Archive for October 29th, 2021

Tech Focus: The Electric Vehicle Race to Market

Friday, October 29th, 2021

Three rapidly advancing technologies are driving this collective race towards zero-emission e-mobility: wide-bandgap (WBG) devices, more power-dense batteries, and faster charging capabilities.

In this guest commentary, Hwee Yng Yeo from Keysight Technologies shares her insights into the great EV race.

GaN and SiC wide-bandgap power semiconductors facilitate a host of onboard EV power conversion applications. Image credit: Keysight Technologies.

GaN and SiC wide-bandgap power semiconductors facilitate a host of onboard EV power conversion applications. Image credit: Keysight Technologies.

Since its inception on a paper napkin more than a decade ago, Formula E has evolved rapidly as a motorsport with a mission.

Entertainment aside, this electric streetcar racing’s founding mission is to showcase sustainable mobility to the world, and it has done pretty well.

It’s the only motorsport to have ISO 20121 certification for net zero carbon footprint since its first race in Shanghai in 2014.

Getting the Formula E car into pole-position entails a lot of hardware and software technology to extract maximum efficiency from the electric vehicle’s (EV) powertrain and battery.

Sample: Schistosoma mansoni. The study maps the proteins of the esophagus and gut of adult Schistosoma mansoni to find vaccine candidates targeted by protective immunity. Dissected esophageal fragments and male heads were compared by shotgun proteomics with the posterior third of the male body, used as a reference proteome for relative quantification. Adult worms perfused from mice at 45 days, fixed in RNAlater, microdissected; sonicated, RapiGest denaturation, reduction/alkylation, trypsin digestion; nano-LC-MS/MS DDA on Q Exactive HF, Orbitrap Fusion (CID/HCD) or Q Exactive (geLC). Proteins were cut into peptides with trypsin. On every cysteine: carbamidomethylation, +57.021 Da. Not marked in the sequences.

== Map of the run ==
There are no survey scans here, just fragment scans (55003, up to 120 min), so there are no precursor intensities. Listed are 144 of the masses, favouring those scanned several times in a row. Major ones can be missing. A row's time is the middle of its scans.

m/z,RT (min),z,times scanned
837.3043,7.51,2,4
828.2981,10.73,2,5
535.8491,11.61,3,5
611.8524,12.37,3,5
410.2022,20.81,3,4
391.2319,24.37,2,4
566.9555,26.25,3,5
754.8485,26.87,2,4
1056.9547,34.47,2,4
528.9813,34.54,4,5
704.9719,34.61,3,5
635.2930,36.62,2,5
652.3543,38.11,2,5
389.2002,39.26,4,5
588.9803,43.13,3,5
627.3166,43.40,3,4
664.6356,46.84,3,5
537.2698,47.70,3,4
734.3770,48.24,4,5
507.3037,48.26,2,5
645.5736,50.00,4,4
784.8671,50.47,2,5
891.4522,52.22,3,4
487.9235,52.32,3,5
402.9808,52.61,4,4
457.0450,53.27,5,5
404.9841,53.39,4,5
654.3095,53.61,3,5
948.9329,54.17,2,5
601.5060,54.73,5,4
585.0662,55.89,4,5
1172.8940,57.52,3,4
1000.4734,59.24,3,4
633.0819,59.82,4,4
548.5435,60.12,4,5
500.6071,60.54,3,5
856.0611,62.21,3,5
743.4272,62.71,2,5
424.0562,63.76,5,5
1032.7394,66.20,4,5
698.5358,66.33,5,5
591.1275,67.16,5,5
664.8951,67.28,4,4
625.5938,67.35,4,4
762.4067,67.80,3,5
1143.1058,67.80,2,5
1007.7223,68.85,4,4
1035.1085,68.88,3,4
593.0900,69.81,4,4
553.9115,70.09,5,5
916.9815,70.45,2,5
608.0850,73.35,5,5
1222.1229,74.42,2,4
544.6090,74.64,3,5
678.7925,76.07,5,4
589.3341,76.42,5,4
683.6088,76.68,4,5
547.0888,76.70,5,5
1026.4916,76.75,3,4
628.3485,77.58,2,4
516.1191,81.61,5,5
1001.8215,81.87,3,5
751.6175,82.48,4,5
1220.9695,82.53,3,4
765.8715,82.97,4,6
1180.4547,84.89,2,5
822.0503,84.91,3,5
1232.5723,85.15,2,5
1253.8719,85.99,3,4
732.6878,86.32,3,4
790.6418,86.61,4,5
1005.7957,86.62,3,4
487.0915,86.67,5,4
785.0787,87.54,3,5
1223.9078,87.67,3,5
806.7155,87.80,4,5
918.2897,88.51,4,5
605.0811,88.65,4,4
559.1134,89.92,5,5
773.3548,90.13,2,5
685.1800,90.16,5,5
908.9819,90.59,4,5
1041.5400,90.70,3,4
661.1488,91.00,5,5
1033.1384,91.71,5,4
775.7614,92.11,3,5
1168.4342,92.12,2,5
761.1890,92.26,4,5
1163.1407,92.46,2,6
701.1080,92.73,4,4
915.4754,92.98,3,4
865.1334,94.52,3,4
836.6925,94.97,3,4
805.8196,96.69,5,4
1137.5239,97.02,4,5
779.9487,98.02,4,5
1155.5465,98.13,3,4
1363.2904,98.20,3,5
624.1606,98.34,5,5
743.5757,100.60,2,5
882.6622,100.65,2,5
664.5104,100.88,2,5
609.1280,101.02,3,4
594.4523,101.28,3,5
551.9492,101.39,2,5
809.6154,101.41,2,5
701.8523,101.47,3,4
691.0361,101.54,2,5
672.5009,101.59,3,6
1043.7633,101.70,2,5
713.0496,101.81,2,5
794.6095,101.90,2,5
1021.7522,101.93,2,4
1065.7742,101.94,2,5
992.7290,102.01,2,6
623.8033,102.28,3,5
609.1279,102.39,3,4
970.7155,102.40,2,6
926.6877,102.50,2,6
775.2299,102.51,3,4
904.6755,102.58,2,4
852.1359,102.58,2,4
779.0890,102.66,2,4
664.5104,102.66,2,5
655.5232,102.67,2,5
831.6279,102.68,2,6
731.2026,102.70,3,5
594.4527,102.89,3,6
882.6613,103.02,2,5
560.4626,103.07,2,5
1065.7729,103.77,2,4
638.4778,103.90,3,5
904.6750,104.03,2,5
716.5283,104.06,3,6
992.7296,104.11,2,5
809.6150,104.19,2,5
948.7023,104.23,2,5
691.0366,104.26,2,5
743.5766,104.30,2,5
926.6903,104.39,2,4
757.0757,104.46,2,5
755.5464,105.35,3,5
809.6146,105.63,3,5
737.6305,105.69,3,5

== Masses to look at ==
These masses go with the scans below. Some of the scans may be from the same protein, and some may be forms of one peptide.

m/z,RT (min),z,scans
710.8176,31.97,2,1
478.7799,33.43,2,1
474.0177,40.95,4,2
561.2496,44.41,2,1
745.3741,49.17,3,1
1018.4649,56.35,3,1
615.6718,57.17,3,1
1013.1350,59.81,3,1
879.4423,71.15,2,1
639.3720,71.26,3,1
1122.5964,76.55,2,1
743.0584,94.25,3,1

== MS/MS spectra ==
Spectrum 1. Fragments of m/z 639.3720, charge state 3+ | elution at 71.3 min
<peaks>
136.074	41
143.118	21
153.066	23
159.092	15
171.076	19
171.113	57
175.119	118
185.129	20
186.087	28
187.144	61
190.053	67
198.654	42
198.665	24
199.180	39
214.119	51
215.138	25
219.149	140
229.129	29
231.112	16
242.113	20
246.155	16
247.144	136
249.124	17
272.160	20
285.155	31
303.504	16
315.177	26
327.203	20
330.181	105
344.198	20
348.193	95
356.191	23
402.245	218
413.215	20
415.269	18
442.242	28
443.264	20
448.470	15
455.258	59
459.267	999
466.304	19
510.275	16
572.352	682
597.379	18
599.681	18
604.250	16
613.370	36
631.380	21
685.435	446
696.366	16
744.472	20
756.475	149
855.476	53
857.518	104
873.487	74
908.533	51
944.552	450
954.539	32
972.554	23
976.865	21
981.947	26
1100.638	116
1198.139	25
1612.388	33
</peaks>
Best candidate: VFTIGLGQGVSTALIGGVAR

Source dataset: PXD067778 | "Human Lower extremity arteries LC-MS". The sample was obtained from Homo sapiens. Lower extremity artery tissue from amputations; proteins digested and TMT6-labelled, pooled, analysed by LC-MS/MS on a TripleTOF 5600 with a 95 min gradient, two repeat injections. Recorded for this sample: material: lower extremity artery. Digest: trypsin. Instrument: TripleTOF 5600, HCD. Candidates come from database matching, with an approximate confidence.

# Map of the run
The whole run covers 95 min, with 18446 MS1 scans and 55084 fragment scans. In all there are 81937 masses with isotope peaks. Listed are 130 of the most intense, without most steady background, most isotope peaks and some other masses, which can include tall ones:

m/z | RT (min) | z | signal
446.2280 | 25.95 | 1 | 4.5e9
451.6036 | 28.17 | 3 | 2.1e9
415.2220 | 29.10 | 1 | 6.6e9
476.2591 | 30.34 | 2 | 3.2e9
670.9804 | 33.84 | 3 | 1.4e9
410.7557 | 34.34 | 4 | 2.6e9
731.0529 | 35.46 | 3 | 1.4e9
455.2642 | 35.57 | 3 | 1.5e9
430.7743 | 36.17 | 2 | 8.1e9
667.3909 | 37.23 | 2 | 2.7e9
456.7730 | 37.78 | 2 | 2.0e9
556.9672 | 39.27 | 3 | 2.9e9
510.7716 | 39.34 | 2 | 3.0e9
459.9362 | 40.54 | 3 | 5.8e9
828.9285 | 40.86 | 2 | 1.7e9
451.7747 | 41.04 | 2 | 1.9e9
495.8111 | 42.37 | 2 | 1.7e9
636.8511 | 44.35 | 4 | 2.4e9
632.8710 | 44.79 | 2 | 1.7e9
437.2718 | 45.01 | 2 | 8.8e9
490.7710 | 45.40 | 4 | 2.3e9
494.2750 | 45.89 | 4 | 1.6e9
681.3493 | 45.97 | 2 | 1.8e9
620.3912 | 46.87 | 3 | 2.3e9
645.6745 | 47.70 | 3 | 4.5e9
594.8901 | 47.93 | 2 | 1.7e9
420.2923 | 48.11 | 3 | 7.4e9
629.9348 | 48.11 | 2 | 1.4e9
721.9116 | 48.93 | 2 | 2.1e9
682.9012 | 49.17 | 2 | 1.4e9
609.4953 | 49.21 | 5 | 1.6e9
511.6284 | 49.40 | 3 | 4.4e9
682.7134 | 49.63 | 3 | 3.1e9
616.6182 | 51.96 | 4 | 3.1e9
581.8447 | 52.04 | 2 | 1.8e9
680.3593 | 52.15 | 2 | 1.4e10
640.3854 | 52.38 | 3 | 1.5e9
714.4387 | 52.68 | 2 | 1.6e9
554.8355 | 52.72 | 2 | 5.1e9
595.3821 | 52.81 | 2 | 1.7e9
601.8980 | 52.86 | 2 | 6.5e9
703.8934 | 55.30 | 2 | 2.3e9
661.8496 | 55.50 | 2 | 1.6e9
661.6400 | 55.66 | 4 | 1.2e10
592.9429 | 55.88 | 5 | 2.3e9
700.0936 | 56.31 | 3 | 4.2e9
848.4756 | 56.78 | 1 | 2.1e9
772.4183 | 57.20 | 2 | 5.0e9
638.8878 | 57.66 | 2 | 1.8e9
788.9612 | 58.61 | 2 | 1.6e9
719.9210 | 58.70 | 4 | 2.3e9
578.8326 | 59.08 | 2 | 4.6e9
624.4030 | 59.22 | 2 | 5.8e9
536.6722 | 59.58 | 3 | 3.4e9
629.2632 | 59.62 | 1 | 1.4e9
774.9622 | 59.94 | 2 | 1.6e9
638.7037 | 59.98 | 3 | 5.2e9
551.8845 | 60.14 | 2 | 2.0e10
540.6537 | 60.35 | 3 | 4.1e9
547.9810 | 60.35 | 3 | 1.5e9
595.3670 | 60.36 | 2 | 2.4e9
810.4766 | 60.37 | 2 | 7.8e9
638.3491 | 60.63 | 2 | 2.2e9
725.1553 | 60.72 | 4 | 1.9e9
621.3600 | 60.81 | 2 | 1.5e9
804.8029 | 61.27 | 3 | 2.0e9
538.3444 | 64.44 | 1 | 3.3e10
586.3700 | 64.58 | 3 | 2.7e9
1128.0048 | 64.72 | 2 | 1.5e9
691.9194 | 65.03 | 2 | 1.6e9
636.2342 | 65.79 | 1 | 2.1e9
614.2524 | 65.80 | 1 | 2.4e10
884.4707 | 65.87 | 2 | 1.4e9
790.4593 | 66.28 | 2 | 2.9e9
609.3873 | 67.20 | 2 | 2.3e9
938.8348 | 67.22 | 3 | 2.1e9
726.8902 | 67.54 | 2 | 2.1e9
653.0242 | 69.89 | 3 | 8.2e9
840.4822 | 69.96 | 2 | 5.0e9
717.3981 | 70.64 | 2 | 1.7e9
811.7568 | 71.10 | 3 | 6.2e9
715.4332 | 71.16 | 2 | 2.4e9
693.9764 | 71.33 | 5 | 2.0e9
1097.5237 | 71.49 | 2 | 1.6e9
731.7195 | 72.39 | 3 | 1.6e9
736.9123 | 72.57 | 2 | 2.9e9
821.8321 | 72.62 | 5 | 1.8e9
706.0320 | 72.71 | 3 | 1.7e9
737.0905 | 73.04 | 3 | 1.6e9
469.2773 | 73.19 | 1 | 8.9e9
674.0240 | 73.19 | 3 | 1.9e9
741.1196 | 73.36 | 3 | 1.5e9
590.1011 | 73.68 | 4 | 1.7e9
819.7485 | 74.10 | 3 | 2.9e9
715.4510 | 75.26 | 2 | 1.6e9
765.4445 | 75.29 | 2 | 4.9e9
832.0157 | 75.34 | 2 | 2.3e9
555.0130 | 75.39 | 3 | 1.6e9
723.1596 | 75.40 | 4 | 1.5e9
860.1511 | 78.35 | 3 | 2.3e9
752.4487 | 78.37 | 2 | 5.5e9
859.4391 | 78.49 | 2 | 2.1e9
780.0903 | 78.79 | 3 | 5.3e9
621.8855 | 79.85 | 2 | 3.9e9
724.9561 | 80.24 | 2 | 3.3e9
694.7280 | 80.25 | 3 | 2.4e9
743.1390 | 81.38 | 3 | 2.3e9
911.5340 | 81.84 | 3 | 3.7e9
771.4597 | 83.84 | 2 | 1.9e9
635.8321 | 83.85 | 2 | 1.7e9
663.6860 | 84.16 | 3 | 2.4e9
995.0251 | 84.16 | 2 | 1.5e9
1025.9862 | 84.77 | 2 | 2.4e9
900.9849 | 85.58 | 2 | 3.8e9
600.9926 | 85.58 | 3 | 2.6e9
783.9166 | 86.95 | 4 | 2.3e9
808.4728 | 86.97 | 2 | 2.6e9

For the key automotive OEMs, it’s not just about getting their car across the checkered flag first.

With billions of R&D dollars poured into developing better EVs, the goal of participating automakers goes beyond the championship trophy.

Learnings from these high-intensity races are applied to improve electromobility technologies back in the R&D labs.

Three rapidly advancing technologies are driving this collective race towards zero-emission e-mobility:

  1. wide-bandgap (WBG) devices
  2. more power-dense batteries
  3. faster charging capabilities

Efficient power conversion with WBG devices

A lot of power conversion takes place in the EV.

A DC-DC converter for example, steps down the power from the high-voltage EV battery to 12 V, with further conversions to run onboard systems like lighting, radio, and air-conditioning (see the diagram above).

The author of this article is Hwee Yng Yeo, the industry solutions manager for Automotive and Energy at Keysight Technologies.

The author of this article is Hwee Yng Yeo, the industry solutions manager for Automotive and Energy at Keysight Technologies.

WBG devices such as Silicon carbide (SiC) and Gallium nitride (GaN) semiconductors are used in transistors to facilitate this power conversion throughout the vehicle.

GaN applications are an emerging technology area, and developers find it hard to validate their design for these high-performance power converters.

Increased frequency and higher power affect the reliability of measurements needed to characterise the device’s performance.

It can be hard to distinguish whether the measured signal is the device’s characteristic or caused by the measurement setup.

(more…)